Regulations are a constant factor for companies dealing with environmental issues, and the need to both comply with current legislation and keep abreast of the latest developments is daunting.
But industry is increasingly coming to realise that regulations covering the production and treatment of waste — both during manufacturing and at the end of product life — are presenting opportunities for cost cutting.
The Waste Acceptance Criteria, which came into force in this country in July, are part of the European Commission’s Hazardous Waste Directive.
Intended to ensure that different types of waste are only sent to landfills and disposal facilities that are equipped to cope with them, the criteria mean that companies producing waste must know all of its properties before it is sent to landfill.
Waste streams must be checked periodically to ensure that these properties have not changed; and each delivery must be checked at the landfill site to verify that it is the expected waste and has not been contaminated in storage or transit.
The EC has produced a document called the European Waste Catalogue (EWC) which classifies waste under three headings: inert, which may be accepted without testing; non-hazardous, such as municipal wastes and asbestos waste which is not liable to form fibres, and SNRHW (stable, non-reactive hazardous wastes); and hazardous, which includes the long-established lists of toxic, corrosive and irritant substances, but now also includes such items as fluorescent tubes, computer monitors and televisions.
This means that some smaller companies are now, for the first time, finding themselves producing hazardous wastes.
Classification of waste involves discussions with disposal contractors on how to handle the different substances. This also covers the minimisation and recycling of the waste and, according to Envirowise, the government-funded body which advises industry on waste management, this can be used to improve production processes.
For example, Scottish-based collagen manufacturer Devro, identified annual cost savings of almost £190,000, including a £19,000 reduction in waste disposal costs, energy savings of £100,000, and between £35,000 and £70,900 in water costs and effluent charges. Safety, health and environment manager Brian Sweeney said: ‘The Envirowise FastTrack report has confirmed what we suspected but also provided us with an indication of the true cost of waste to our business. This will assist us in prioritising our efforts to reduce the overall impact and set realistic targets.’
Envirowise is now starting a three-year project called HAZRED, in conjunction with the Environment Agency and its Scottish and Irish counterparts; the Waste Recycling Group, Safety-Kleen and the Groundwork Foundation, with around €1.5m (£1m) funding from the EU and other organisations.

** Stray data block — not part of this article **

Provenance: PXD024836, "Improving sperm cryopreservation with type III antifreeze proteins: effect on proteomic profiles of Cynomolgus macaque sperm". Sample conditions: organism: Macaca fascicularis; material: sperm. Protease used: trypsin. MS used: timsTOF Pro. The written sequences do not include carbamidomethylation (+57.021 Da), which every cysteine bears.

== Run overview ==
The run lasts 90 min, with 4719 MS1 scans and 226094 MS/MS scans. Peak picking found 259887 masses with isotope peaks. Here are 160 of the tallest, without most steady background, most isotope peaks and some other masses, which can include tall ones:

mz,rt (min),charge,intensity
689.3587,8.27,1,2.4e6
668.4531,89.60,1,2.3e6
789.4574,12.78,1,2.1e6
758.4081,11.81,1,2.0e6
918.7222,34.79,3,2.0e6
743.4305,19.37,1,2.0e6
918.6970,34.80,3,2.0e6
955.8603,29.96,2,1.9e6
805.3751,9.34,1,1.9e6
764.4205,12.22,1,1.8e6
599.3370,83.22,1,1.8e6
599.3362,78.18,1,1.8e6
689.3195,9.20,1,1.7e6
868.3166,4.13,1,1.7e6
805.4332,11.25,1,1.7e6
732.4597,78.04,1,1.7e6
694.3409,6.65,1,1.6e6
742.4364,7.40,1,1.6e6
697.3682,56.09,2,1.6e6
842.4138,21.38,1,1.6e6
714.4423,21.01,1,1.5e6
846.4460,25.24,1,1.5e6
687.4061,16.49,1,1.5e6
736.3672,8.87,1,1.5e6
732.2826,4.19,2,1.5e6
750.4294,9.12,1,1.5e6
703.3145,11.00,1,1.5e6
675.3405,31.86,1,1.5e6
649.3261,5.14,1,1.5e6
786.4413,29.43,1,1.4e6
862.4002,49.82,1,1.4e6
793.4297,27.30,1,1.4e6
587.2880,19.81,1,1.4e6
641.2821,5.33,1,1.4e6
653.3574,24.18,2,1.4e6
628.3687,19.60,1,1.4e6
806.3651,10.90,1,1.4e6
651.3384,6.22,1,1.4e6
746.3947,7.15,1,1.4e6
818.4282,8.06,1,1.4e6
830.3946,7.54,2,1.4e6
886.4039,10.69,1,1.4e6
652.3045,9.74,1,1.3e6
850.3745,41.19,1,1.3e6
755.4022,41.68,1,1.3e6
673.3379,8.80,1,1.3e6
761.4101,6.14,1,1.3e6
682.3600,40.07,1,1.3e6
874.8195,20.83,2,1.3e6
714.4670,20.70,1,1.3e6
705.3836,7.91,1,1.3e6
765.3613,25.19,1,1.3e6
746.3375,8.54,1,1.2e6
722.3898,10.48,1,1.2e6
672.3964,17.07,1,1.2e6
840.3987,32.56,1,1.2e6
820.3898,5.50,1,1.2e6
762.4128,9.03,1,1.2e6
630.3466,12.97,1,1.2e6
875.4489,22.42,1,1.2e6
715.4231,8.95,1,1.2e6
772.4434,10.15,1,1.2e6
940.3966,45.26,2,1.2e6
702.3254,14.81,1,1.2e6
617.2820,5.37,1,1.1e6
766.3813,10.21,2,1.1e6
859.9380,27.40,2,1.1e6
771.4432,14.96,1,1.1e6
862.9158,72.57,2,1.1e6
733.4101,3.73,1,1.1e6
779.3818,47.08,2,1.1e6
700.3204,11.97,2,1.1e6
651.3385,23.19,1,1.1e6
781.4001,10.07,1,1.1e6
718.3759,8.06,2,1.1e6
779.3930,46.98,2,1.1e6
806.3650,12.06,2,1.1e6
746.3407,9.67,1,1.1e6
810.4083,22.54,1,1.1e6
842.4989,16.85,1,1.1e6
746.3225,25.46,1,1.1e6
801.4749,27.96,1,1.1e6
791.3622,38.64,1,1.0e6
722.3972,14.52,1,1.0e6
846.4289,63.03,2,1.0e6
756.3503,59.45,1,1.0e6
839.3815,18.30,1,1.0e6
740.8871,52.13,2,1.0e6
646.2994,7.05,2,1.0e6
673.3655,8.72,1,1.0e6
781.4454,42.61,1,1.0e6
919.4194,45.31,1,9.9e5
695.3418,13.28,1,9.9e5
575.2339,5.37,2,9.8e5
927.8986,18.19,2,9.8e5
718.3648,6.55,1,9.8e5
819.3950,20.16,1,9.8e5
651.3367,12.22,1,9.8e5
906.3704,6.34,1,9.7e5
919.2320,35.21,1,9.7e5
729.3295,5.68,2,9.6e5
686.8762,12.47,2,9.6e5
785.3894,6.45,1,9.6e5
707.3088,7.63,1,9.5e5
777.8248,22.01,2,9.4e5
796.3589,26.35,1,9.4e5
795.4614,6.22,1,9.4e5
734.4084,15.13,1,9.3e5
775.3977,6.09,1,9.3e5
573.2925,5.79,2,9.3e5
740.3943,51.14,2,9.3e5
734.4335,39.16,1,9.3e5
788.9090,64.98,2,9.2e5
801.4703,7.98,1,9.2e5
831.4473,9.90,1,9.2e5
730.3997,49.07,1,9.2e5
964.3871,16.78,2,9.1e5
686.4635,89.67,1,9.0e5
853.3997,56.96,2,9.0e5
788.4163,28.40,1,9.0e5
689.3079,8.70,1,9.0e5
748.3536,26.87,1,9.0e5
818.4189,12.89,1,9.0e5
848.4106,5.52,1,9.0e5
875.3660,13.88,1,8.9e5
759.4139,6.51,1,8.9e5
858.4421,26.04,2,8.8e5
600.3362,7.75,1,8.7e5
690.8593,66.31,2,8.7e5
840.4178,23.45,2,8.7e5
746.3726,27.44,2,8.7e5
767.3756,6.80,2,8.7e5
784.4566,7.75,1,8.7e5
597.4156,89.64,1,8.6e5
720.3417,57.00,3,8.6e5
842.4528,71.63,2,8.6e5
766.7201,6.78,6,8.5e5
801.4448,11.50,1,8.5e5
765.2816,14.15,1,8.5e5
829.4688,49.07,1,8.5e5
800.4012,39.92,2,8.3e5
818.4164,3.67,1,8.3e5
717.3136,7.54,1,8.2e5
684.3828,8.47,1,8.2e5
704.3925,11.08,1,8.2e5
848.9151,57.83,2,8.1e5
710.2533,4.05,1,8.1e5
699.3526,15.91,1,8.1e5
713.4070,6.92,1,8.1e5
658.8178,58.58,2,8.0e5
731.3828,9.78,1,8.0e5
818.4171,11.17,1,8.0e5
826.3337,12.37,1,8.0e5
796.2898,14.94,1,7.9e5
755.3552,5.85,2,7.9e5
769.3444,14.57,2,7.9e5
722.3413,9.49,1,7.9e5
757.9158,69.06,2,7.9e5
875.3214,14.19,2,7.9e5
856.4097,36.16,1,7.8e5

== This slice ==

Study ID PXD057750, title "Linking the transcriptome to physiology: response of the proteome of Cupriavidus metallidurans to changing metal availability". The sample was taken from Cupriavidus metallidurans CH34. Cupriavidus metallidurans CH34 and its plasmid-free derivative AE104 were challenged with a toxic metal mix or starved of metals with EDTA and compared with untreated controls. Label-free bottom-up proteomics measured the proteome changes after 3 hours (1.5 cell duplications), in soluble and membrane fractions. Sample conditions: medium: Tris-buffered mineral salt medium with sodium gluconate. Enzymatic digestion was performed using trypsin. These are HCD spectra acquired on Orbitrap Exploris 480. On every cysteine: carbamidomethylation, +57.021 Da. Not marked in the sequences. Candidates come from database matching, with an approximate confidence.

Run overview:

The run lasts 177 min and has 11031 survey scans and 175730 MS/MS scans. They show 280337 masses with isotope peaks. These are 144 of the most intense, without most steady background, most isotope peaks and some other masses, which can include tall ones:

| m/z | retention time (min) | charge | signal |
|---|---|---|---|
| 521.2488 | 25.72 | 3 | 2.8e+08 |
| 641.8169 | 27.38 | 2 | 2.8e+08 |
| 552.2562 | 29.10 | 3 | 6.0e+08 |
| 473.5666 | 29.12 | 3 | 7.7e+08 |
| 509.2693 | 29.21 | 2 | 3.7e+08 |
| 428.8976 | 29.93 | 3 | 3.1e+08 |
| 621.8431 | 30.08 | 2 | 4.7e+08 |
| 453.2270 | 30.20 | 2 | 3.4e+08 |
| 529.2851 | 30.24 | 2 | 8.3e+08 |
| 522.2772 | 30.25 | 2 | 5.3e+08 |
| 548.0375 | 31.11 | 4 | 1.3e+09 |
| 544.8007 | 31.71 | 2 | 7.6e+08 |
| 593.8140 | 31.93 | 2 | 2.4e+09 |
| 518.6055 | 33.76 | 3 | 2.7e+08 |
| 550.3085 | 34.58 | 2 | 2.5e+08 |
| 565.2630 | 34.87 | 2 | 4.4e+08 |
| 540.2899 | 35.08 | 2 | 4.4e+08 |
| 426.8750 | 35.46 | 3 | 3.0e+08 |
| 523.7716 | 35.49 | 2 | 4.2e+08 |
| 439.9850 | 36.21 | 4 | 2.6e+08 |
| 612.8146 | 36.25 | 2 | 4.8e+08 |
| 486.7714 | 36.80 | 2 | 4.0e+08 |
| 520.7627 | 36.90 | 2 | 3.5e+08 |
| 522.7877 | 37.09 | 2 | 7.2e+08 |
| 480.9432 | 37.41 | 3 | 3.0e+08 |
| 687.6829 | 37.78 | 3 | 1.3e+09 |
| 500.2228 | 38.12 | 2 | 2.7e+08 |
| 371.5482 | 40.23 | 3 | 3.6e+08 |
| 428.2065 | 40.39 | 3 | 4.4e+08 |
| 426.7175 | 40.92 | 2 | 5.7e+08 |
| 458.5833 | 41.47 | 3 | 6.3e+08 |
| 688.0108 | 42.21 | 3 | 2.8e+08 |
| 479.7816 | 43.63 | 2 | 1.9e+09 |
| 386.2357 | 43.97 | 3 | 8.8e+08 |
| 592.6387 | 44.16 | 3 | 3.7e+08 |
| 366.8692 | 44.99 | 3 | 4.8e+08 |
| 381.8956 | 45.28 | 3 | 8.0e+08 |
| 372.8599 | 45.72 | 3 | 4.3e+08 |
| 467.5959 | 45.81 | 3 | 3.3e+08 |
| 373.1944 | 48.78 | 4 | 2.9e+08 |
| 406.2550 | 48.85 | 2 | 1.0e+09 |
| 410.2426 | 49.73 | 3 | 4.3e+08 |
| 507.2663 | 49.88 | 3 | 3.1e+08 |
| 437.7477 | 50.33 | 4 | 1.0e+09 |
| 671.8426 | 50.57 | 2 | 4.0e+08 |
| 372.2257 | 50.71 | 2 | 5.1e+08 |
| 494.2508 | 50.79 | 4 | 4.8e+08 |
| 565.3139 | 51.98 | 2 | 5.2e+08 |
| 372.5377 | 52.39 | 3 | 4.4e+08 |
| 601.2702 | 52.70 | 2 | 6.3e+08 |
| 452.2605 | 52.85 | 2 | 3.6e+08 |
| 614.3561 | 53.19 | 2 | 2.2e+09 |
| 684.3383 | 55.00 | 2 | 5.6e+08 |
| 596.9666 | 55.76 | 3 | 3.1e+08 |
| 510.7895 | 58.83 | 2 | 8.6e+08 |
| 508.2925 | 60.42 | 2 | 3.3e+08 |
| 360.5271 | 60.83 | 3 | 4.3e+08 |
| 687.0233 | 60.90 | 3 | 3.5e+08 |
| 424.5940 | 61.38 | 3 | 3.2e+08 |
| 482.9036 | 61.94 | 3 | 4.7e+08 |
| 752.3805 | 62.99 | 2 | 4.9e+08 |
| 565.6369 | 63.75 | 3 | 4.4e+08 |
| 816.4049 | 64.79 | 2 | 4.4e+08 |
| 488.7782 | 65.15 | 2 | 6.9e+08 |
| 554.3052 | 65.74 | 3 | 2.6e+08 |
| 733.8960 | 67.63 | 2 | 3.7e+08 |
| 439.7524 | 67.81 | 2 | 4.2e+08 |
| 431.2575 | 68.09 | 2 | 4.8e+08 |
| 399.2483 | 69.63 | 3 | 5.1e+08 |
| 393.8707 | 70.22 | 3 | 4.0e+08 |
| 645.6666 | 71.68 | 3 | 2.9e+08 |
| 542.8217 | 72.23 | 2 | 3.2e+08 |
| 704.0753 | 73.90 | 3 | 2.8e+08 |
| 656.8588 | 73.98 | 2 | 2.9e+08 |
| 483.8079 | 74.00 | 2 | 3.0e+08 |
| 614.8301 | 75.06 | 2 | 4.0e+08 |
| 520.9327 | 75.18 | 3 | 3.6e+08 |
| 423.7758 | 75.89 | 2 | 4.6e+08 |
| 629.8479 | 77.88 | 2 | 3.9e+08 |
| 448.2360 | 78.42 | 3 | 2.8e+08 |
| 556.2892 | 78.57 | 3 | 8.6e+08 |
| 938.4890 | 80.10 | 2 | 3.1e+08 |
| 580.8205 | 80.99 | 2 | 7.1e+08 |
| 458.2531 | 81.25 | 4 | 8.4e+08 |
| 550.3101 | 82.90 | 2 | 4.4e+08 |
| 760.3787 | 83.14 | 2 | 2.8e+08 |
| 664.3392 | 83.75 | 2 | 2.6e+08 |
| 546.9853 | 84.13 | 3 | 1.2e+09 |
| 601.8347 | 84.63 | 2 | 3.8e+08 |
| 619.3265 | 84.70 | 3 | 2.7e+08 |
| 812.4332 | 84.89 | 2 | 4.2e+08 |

Working with smaller businesses, with 250 staff or fewer, HAZRED aims to help companies in the construction, metal treatment, vehicle maintenance, photographic processing, machinery building and speciality organic chemical sectors to manage and reduce their hazardous waste streams.
Among the aims is the development of a training package for designing and implementing waste reduction plans, and methods of using waste management to cut costs.
Other industries are finding that waste management and costcutting are related in unexpected ways. The need to ensure that products can be disposed of safely at the end of their life is filtering into the design process, said Mike Adami-Sampson, head of product strategy for PLM specialist MatrixOne.
‘Manufacturers need to know what substances make up their products to a greater degree than ever before, and in these days of outsourcing, this means that they need to what’s in the materials and components they buy in from outside,’ he explained.
The automotive sector realised this some years ago, and developed a central repository for substance information. The global automotive declarable substance list (GADSL), compiled in response to the European End-Of-Vehicle-Life directive which came into force in 2000, was the result of a year-long collaboration between car manufacturers, component suppliers and the chemicals and plastics industry to help manufacturers log and track the substances which remain in cars once they are sold.
However, Adami-Sampson said that other industries need to gather this information directly from their suppliers. ‘Many operators have treated waste disposal as a bolt-on, but these new regulations have forced them to push it up the development cycle,’ he said. ‘It becomes part of the targets of the development process, almost akin to the process of getting an aircraft in development off the ground.’
For some applications, waste minimisation legislation has given rise to new areas of R&D. For example, a group at Exeter University is developing a new type of automotive brake pad based on natural materials, such as hemp, jute and flax. ‘This process began with the removal of asbestos from brake pads in the 1980s,’ said Luke Savage of Exeter Advanced Technology, the university technology transfer arm which is leading the research.
‘Its replacement, aramid fibre, often known as Kevlar, is very expensive. Eco-friendly alternatives such as jute, hemp, nettle, and flax are all much, much cheaper.’
Another, more unexpected way in which the effect of legislation is becoming apparent is in the way manufacturers are having to supplement their current bills of materials, saying what components make up their products, with a bill of materials.
‘What people are finding is that this is giving them more insight into their costs,’ explained Adami-Sampson. ‘Quite often, they didn’t realise the proportion of highly expensive metals or materials, and this is allowing them to identify the sources of cost in their products, as well as the sources of difficulty in disposal. This might well give them new ways to improve their profitability,’ he added.